While many film fans look forward to the Oscars to see what films will win, very few fans actually enjoying watching the ceremony itself. Between the overlong length and back-and-forth between having a host and no host, the ceremony has never been nearly as meaningful as the awards themselves. One of the moments that stands out the most, however, is the In Memoriam section, where everyone takes a moment to remember the stars who have passed away over the past year. This year’s Oscars couldn’t even get that part right.
Following last nights ceremony, many took to social media to criticize the In Memoriam for leaving out key actors like Luke Perry, Sid Haig, and Cameron Boyce from this moment. Check out some of the reactions:
— Moe Samir | Pop Culture & Music Expert (@TheMoeSamir) February 10, 2020
The In Memoriam segment at the #Oscars surprisingly did not include Luke Perry and horror legend Sid Haig, as well as Cameron Boyce, the actor who tragically died in July at the age of 20 https://t.co/7paSIFxoM4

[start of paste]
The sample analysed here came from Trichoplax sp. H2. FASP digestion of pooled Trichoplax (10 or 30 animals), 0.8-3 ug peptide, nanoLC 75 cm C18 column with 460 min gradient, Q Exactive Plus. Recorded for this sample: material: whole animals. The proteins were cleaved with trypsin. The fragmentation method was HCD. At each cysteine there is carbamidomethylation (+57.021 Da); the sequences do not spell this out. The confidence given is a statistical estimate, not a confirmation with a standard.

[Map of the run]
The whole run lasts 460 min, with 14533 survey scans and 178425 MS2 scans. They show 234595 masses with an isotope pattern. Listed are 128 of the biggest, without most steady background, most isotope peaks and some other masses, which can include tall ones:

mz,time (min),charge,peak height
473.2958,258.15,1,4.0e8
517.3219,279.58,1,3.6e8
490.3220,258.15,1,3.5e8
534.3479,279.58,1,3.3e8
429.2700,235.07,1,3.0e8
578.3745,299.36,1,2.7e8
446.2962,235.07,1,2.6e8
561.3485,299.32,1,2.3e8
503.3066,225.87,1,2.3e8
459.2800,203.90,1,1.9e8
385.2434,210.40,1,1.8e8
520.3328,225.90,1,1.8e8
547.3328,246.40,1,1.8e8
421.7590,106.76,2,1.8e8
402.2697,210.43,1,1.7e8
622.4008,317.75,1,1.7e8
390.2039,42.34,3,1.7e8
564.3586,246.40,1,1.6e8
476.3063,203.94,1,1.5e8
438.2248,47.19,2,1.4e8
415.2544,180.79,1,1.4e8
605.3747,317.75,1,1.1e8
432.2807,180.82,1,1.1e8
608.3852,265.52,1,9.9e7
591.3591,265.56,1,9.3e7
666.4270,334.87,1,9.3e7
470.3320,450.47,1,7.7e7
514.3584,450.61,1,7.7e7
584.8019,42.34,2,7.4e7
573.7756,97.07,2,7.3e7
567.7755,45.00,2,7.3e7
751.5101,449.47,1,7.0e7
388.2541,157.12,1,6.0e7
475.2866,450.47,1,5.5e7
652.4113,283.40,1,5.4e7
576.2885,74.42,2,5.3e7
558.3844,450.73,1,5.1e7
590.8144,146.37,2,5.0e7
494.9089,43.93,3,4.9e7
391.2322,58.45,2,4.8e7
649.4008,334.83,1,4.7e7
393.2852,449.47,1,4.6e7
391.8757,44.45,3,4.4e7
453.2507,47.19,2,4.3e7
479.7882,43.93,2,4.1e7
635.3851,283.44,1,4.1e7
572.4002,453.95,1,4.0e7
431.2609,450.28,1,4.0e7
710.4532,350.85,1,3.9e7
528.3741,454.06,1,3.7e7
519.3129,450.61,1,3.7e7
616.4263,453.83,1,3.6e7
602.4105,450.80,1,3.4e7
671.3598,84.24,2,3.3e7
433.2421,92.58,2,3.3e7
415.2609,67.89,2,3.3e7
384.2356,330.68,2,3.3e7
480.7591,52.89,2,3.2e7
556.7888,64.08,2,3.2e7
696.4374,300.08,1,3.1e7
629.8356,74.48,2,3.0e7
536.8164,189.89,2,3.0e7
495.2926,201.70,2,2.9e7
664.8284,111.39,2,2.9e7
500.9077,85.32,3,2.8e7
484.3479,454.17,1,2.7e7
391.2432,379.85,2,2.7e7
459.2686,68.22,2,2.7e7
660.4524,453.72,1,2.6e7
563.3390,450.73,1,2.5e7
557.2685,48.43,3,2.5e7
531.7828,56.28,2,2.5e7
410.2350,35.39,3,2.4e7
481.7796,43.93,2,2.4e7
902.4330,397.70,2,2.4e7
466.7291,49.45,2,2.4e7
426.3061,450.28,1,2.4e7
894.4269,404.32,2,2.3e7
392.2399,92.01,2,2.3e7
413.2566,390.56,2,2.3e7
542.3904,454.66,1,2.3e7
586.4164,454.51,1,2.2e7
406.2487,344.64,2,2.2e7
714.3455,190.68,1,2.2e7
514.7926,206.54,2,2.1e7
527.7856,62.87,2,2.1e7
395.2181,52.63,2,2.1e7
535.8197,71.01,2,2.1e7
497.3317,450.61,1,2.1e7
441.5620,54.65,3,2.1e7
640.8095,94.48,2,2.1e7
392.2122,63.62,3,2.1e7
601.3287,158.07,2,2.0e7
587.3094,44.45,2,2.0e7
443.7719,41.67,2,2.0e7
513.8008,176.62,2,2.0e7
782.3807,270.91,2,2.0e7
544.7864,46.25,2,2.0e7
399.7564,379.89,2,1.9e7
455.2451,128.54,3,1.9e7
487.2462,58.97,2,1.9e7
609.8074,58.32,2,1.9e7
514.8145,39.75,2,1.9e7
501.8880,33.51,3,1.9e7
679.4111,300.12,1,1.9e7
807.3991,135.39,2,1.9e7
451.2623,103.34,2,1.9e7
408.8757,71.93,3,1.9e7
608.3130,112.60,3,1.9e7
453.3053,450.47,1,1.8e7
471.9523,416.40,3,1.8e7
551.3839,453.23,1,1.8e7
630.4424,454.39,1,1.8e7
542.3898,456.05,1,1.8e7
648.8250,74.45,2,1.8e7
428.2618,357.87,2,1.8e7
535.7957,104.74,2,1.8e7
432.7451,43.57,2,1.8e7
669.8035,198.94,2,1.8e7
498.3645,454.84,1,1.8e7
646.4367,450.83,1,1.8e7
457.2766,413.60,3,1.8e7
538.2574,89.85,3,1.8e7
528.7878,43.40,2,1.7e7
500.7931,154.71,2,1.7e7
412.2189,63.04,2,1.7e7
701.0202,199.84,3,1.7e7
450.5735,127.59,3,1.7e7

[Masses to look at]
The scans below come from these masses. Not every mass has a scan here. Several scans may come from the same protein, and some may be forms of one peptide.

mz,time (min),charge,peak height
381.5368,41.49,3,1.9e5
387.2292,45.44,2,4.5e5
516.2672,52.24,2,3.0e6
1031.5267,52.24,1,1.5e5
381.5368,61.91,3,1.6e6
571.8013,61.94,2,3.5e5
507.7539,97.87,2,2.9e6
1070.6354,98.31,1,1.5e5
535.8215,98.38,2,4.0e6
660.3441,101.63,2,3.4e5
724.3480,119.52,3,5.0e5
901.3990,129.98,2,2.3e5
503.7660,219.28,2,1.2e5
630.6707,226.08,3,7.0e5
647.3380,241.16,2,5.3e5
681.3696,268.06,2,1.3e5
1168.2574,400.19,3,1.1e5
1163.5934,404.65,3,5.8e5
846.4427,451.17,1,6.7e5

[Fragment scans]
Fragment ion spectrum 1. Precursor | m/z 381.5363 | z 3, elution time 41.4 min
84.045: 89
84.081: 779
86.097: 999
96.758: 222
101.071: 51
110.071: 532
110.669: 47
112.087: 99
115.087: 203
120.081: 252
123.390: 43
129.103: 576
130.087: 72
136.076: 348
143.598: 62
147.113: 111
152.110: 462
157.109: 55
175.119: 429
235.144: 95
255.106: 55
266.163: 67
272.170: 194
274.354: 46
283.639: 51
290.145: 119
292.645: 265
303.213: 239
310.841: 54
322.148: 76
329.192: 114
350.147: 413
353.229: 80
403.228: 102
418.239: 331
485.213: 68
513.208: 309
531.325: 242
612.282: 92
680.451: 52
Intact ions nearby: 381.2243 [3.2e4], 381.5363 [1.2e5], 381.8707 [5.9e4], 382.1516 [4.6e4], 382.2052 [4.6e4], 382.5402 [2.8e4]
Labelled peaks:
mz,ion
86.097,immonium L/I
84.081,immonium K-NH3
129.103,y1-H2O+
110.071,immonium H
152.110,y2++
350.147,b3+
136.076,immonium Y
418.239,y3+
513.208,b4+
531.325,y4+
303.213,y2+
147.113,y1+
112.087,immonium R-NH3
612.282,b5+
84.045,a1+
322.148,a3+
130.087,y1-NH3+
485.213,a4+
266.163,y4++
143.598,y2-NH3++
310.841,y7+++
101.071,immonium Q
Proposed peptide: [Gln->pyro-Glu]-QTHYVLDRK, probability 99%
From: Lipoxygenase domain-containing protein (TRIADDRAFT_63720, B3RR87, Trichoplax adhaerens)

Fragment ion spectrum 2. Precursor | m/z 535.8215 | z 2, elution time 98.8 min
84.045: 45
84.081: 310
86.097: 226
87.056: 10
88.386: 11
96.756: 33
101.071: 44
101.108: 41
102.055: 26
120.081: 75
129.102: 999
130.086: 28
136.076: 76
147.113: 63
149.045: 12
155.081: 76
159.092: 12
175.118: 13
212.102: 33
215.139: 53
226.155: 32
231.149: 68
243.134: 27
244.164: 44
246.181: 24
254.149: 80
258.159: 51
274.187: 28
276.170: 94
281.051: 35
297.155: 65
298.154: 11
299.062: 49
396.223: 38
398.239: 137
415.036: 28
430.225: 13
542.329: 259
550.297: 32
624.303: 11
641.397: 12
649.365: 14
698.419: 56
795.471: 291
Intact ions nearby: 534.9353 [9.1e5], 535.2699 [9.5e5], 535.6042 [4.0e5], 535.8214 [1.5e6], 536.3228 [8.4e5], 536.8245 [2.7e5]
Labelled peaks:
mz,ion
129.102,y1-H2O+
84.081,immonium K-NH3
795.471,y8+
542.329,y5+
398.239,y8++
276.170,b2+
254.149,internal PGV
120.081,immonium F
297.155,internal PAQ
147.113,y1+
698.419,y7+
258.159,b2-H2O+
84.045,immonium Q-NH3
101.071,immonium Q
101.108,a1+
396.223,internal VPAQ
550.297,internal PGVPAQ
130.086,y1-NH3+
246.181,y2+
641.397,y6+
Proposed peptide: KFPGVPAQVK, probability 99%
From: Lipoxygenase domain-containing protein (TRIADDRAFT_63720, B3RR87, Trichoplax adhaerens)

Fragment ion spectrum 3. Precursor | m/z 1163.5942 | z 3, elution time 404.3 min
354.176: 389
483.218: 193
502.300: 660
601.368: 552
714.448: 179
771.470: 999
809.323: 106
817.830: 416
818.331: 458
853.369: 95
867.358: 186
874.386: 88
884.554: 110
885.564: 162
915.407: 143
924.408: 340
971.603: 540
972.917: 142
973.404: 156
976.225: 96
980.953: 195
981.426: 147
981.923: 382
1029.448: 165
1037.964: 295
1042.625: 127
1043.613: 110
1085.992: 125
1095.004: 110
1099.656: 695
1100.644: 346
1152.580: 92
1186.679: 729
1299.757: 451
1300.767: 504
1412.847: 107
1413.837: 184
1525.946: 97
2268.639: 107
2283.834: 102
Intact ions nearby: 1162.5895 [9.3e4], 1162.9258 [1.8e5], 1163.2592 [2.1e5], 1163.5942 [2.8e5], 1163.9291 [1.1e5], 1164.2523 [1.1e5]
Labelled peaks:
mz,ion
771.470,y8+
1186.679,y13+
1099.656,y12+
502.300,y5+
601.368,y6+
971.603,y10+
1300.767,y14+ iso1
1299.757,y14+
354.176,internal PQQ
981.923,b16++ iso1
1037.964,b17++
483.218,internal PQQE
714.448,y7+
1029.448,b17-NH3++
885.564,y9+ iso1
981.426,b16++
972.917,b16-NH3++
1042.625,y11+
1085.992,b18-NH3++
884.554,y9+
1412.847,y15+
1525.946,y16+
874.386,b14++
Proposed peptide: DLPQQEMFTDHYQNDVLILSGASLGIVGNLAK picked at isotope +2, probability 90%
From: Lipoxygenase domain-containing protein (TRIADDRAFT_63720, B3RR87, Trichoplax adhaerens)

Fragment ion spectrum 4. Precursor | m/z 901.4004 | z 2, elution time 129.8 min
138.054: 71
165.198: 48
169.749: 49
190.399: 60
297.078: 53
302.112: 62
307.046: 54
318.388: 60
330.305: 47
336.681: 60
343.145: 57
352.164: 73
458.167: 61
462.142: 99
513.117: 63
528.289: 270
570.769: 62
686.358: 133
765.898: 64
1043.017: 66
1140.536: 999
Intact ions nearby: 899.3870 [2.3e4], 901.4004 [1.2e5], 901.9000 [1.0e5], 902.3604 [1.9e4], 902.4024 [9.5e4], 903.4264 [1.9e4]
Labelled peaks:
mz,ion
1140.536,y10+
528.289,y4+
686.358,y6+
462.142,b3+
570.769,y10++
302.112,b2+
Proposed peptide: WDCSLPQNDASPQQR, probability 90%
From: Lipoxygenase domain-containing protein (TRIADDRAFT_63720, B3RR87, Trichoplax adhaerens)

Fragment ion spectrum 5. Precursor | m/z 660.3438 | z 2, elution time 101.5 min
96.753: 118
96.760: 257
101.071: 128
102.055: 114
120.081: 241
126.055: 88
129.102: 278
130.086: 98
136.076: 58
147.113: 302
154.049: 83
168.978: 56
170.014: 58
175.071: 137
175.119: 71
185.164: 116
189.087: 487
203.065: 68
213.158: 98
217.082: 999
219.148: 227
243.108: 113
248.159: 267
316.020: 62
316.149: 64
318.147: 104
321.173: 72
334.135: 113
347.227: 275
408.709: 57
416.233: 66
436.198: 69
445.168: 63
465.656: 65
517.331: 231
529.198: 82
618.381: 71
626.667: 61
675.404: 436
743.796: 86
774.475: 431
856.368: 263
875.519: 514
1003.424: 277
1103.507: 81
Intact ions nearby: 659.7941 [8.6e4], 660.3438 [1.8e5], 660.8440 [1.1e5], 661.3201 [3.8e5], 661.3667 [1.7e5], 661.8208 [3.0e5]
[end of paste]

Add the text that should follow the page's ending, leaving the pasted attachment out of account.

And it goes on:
— The Hollywood Reporter (@THR) February 10, 2020
I hate to bitch about the In Memoriam segment of the #Oscars every year so I’m not even going to. Just want to say RIP Sid Haig, an acting legend who will be forever missed by so many. Never forget Sid Haig. pic.twitter.com/nPMfYBu6zU
— John Squires (@FreddyInSpace) February 10, 2020
It’s shocking to see that these notable names were left out of the Oscar ceremony, especially Perry since he plays a role in the Oscar-nominated Once Upon a Time in Hollywood. Sid Haig became a horror icon for his work in several different Rob Zombie ventures, while Cameron Boyce starred on the big and small screen alike before his tragic death at the age of 20 years old. While it’s sad these names weren’t recognized, it’s assuring to know that many fans have passionately spoken in their defense since being left out.
While we’re discussing the Oscar ceremony, last night continued to show the problematic aspects with Oscar night. The inclusion of several different musical numbers, including one by Eminem, ultimately prove to serve little purpose other than grabbing headlines, making the ceremony feel disjointed in its execution. I wish the Oscars would be simpler with a finite focus on the awards themselves rather than trying to provide some sort of spectacle, as the only aspect of the night that truly matters is honoring the year in film.